Star Trek: Enterprise: The Breach
June 17, 2019 2:06 AM - Season 2, Episode 21 - Subscribe

Enterprise confronts racism and speleothems.

Memory Alpha touches lightly on the body of my own post:

Background information
> The style of backpack used by the Enterprise crew members in the caves was the Boblbee Megalopolis backpack.
> The containers carrying the Denobulans' rock samples were actually spacemaker pencil cases used by children for school.
> Phlox actor John Billingsley had mixed feelings about this episode. He noted that, while Phlox was created with a "Zen-like placidity", it was understandable that the writers would try to find some more conflict. However, he argued, "I think coming up with an episode where Denobulans were once war criminals, there was still this credible anger that had not been resolved, it seemed to me at least – and maybe some of the fans too – a little too jarring, a little too difficult to jive with what we knew about Phlox. A little bit had been alluded to in the first seasons, hearing in one episode that he'd been a medic in the Denobulan infantry. But there were aspects of that script that didn't quite work for me." Nonetheless, Billingsley believed the episode enabled himself and guest star Henry Stram to "find some good stuff."
> John Billingsley additionally praised Director Robert Duncan McNeill, stating, "[He] did a terrific job in that episode keeping all from us getting overly mawkish."
> The first and only appearance of a tribble in Star Trek: Enterprise takes place during the teaser of this episode.

Memorable quotes
"All it's capable of doing, really, is eating and breeding. The problem is they breed quite prodigiously."
- Phlox on a tribble he shows to Hoshi Sato right before feeding it to one of his pets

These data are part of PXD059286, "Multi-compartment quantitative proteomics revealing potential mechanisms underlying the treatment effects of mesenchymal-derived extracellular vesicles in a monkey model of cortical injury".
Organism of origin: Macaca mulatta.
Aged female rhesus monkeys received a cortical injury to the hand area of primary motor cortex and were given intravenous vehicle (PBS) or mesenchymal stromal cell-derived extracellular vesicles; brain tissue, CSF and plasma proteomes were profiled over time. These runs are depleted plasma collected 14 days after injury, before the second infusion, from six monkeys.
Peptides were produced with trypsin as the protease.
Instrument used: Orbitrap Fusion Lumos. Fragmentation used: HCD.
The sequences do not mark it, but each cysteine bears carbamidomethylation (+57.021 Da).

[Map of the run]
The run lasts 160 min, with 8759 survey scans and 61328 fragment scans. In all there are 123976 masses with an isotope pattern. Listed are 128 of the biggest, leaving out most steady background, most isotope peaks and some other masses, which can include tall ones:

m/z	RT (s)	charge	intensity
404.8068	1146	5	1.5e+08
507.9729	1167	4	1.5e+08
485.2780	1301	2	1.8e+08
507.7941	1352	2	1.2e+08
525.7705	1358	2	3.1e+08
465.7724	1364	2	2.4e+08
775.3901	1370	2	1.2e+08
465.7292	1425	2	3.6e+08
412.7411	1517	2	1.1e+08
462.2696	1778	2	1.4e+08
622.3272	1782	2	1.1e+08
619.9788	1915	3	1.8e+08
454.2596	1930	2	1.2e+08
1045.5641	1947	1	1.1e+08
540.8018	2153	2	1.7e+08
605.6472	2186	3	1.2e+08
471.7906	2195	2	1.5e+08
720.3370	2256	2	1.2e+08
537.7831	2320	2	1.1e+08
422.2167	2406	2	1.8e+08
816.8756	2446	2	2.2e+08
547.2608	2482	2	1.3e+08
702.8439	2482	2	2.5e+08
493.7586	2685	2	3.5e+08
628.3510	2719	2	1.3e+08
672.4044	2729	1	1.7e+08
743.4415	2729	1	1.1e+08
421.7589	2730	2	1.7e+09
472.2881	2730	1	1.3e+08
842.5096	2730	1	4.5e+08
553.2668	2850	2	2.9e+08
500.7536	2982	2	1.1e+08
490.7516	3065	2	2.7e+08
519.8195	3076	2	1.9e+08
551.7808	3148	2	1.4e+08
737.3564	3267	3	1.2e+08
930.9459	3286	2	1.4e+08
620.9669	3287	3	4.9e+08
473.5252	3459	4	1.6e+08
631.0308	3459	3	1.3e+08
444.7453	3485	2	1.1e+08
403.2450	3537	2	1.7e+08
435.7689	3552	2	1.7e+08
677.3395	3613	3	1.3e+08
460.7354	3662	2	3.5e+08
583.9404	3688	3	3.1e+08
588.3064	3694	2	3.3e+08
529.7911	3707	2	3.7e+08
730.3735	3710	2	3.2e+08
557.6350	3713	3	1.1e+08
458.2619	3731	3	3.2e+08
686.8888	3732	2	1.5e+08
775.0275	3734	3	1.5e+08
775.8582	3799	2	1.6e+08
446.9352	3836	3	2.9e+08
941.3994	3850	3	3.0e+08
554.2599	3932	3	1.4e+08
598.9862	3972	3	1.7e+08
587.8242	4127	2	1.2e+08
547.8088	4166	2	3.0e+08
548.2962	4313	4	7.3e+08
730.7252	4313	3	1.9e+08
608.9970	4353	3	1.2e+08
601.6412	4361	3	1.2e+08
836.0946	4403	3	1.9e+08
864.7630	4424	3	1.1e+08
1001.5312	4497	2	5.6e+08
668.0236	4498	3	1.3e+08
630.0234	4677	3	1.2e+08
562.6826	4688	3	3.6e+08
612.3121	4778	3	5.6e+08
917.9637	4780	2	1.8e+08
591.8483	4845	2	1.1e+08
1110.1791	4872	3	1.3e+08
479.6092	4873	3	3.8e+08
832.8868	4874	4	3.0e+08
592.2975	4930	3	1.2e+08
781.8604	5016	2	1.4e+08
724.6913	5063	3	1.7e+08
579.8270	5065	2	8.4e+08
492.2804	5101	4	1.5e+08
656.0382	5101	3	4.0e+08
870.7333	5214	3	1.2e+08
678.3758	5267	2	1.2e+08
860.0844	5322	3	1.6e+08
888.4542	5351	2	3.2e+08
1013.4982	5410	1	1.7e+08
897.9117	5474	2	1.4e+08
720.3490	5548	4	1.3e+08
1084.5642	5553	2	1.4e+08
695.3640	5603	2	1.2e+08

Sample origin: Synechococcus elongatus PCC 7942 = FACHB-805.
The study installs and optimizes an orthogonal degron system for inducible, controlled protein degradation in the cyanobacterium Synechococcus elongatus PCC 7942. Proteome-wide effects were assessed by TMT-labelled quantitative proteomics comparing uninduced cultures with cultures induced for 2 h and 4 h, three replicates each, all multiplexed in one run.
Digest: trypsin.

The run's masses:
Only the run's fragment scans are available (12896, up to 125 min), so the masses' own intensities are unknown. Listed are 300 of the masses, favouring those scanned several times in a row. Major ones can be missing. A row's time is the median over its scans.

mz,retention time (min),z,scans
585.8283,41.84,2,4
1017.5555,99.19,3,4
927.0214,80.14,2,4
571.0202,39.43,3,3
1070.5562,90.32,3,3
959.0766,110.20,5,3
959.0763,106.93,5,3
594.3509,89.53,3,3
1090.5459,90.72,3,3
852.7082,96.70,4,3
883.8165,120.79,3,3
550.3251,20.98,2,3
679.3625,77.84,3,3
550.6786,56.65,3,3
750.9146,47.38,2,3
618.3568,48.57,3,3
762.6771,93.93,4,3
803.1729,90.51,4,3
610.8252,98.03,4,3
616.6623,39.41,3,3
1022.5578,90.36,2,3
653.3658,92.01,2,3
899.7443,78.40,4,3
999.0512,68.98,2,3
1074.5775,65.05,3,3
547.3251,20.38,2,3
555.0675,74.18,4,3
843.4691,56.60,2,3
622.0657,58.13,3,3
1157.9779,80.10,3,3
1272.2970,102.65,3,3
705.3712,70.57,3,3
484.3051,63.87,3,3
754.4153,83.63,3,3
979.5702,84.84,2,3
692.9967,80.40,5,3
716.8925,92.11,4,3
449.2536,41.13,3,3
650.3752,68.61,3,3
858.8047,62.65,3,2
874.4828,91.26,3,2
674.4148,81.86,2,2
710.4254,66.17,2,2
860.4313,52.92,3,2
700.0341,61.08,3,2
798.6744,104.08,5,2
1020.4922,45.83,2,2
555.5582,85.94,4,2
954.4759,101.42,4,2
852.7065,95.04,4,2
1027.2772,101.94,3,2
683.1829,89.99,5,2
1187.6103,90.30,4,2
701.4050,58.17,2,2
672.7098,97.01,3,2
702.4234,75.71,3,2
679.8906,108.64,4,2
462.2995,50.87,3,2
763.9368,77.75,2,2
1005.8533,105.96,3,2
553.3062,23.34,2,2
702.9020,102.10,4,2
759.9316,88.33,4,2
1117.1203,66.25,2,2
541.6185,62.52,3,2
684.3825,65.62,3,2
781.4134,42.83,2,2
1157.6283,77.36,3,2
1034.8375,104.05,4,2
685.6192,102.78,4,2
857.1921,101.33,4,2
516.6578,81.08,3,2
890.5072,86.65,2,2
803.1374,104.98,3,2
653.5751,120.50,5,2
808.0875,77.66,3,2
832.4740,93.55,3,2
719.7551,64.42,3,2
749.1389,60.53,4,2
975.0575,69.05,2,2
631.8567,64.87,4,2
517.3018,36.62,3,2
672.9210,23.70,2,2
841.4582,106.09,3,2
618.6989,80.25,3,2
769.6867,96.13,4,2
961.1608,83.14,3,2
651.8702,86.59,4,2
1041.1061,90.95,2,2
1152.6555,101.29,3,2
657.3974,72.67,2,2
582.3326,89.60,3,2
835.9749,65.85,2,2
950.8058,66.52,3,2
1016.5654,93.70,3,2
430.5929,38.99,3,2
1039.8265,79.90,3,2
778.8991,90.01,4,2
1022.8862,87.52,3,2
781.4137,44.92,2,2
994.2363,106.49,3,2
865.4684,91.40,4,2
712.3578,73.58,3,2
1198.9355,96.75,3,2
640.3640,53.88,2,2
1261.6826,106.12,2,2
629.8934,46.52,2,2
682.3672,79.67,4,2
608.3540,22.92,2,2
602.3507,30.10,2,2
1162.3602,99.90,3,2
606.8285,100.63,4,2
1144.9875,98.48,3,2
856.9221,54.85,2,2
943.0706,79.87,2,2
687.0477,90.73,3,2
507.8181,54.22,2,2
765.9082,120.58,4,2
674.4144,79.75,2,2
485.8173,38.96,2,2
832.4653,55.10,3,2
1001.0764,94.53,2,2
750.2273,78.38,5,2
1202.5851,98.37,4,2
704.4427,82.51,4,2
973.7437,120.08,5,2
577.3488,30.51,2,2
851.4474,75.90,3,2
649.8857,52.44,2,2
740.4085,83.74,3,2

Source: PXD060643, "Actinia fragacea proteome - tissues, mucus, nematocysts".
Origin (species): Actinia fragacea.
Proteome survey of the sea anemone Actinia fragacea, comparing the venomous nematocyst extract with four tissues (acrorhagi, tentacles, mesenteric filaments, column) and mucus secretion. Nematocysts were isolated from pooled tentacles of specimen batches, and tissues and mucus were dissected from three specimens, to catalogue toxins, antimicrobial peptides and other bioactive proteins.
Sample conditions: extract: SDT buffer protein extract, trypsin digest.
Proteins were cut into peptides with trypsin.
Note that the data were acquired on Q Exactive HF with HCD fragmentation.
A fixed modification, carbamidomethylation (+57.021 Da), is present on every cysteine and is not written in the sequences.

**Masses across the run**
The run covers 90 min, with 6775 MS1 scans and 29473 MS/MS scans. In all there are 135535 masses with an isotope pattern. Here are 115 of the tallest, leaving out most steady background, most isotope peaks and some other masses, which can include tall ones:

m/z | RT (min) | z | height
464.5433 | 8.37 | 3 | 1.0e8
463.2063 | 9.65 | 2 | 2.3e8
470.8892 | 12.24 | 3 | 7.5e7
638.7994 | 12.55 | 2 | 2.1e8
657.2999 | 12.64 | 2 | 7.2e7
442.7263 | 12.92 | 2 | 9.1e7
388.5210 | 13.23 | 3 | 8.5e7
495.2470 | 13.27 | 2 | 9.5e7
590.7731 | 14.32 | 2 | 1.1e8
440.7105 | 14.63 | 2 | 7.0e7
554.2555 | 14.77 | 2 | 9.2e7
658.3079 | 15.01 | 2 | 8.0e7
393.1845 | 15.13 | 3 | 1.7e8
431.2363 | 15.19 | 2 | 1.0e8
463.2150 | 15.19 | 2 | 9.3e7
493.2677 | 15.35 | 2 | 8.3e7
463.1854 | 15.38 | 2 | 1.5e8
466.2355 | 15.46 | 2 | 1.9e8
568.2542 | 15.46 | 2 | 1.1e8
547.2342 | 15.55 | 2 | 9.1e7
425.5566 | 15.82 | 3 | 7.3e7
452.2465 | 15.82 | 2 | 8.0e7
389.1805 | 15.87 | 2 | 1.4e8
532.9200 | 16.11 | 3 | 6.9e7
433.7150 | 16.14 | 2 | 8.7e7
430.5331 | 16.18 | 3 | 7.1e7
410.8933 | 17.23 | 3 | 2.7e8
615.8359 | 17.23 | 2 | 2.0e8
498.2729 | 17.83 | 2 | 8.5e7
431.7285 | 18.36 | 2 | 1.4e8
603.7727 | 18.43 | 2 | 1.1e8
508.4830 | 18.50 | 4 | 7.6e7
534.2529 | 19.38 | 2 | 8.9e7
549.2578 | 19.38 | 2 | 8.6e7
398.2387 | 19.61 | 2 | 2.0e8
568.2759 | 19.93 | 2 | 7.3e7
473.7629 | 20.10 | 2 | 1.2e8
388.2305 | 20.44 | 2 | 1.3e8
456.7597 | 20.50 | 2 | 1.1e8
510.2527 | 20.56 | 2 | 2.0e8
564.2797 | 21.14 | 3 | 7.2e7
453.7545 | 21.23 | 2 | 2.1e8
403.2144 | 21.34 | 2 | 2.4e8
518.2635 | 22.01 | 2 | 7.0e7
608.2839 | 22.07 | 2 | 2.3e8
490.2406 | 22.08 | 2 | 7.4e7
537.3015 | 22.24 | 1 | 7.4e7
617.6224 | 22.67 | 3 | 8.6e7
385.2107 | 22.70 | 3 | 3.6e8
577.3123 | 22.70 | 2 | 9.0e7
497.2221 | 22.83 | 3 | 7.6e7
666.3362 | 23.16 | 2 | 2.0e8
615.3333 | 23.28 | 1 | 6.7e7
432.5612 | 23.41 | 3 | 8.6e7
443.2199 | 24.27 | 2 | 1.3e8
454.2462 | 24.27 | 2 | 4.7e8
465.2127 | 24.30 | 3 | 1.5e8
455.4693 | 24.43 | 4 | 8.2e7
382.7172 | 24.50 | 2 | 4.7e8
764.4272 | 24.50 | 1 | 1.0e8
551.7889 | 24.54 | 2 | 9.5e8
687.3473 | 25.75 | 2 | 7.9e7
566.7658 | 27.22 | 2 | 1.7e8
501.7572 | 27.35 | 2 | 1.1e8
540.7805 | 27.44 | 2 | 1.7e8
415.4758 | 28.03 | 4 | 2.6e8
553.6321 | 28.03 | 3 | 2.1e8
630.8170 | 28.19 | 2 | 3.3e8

"The last cave I was in had handrails... a gift shop, and a snack bar."
- Tucker

"Pitons?"
"All here."
"Ration packs?"
"A week's worth."
"Flex cable?"
"Hmm. Five hundred meters."
"Waste disposal units."
"What are these for?"
"We take out everything we bring in."
- Mayweather, Tucker and Reed before heading down to the caves on Xantoras

"What have you got?"
"Nothing but three Humans, one of which is not entirely convinced we're going in the right direction."
"Ah, make that two."
- Tucker, with Reed and Mayweather begin to enter the cave to find the Denobulans

"Isn't there a beginners' cliff we can start on?"
- Tucker

"We're already behind schedule, ensign. We can't have you slowing us down. Thanks for getting us this far."
"You'll be alright."
"Respectfully, sir, it's not me that I'm worried about!"
- Reed, then Tucker, to Mayweather

"I have tried to treat you with respect, but I refuse to listen to these insults. You're the reason we haven't been able to put the past behind us. You've kept this hatred alive. No Denobulan would want to be in the same room as you."
- a heated Phlox, to the Antaran Hudak

"If you don't start moving in five seconds, I'm gonna take my phase-pistol and shoot you in the ass!"
- Trip Tucker to Yolen

This Week In:
* Pointless STO Comparisons: Extensive
- The name ‘The Breach’ is also used for a recurring MMO event where a 5-person team assaults the interior of a Voth city ship.
- Tribbles are huge in the MMO. If you have any in your inventory, they will systematically eat food items and breed. There’s also a tribble breeding minigame to get rare tribbles. The Klingon government also offers tangible rewards for dead tribbles.
- Rappelling occurs in the MMO, but there’s no fail condition.
- It’s possible for Bridge Officers or Captains to sustain lasting injuries like broken legs the way Mayweather does here, causing persistent debuffs that require special medical consumables to heal.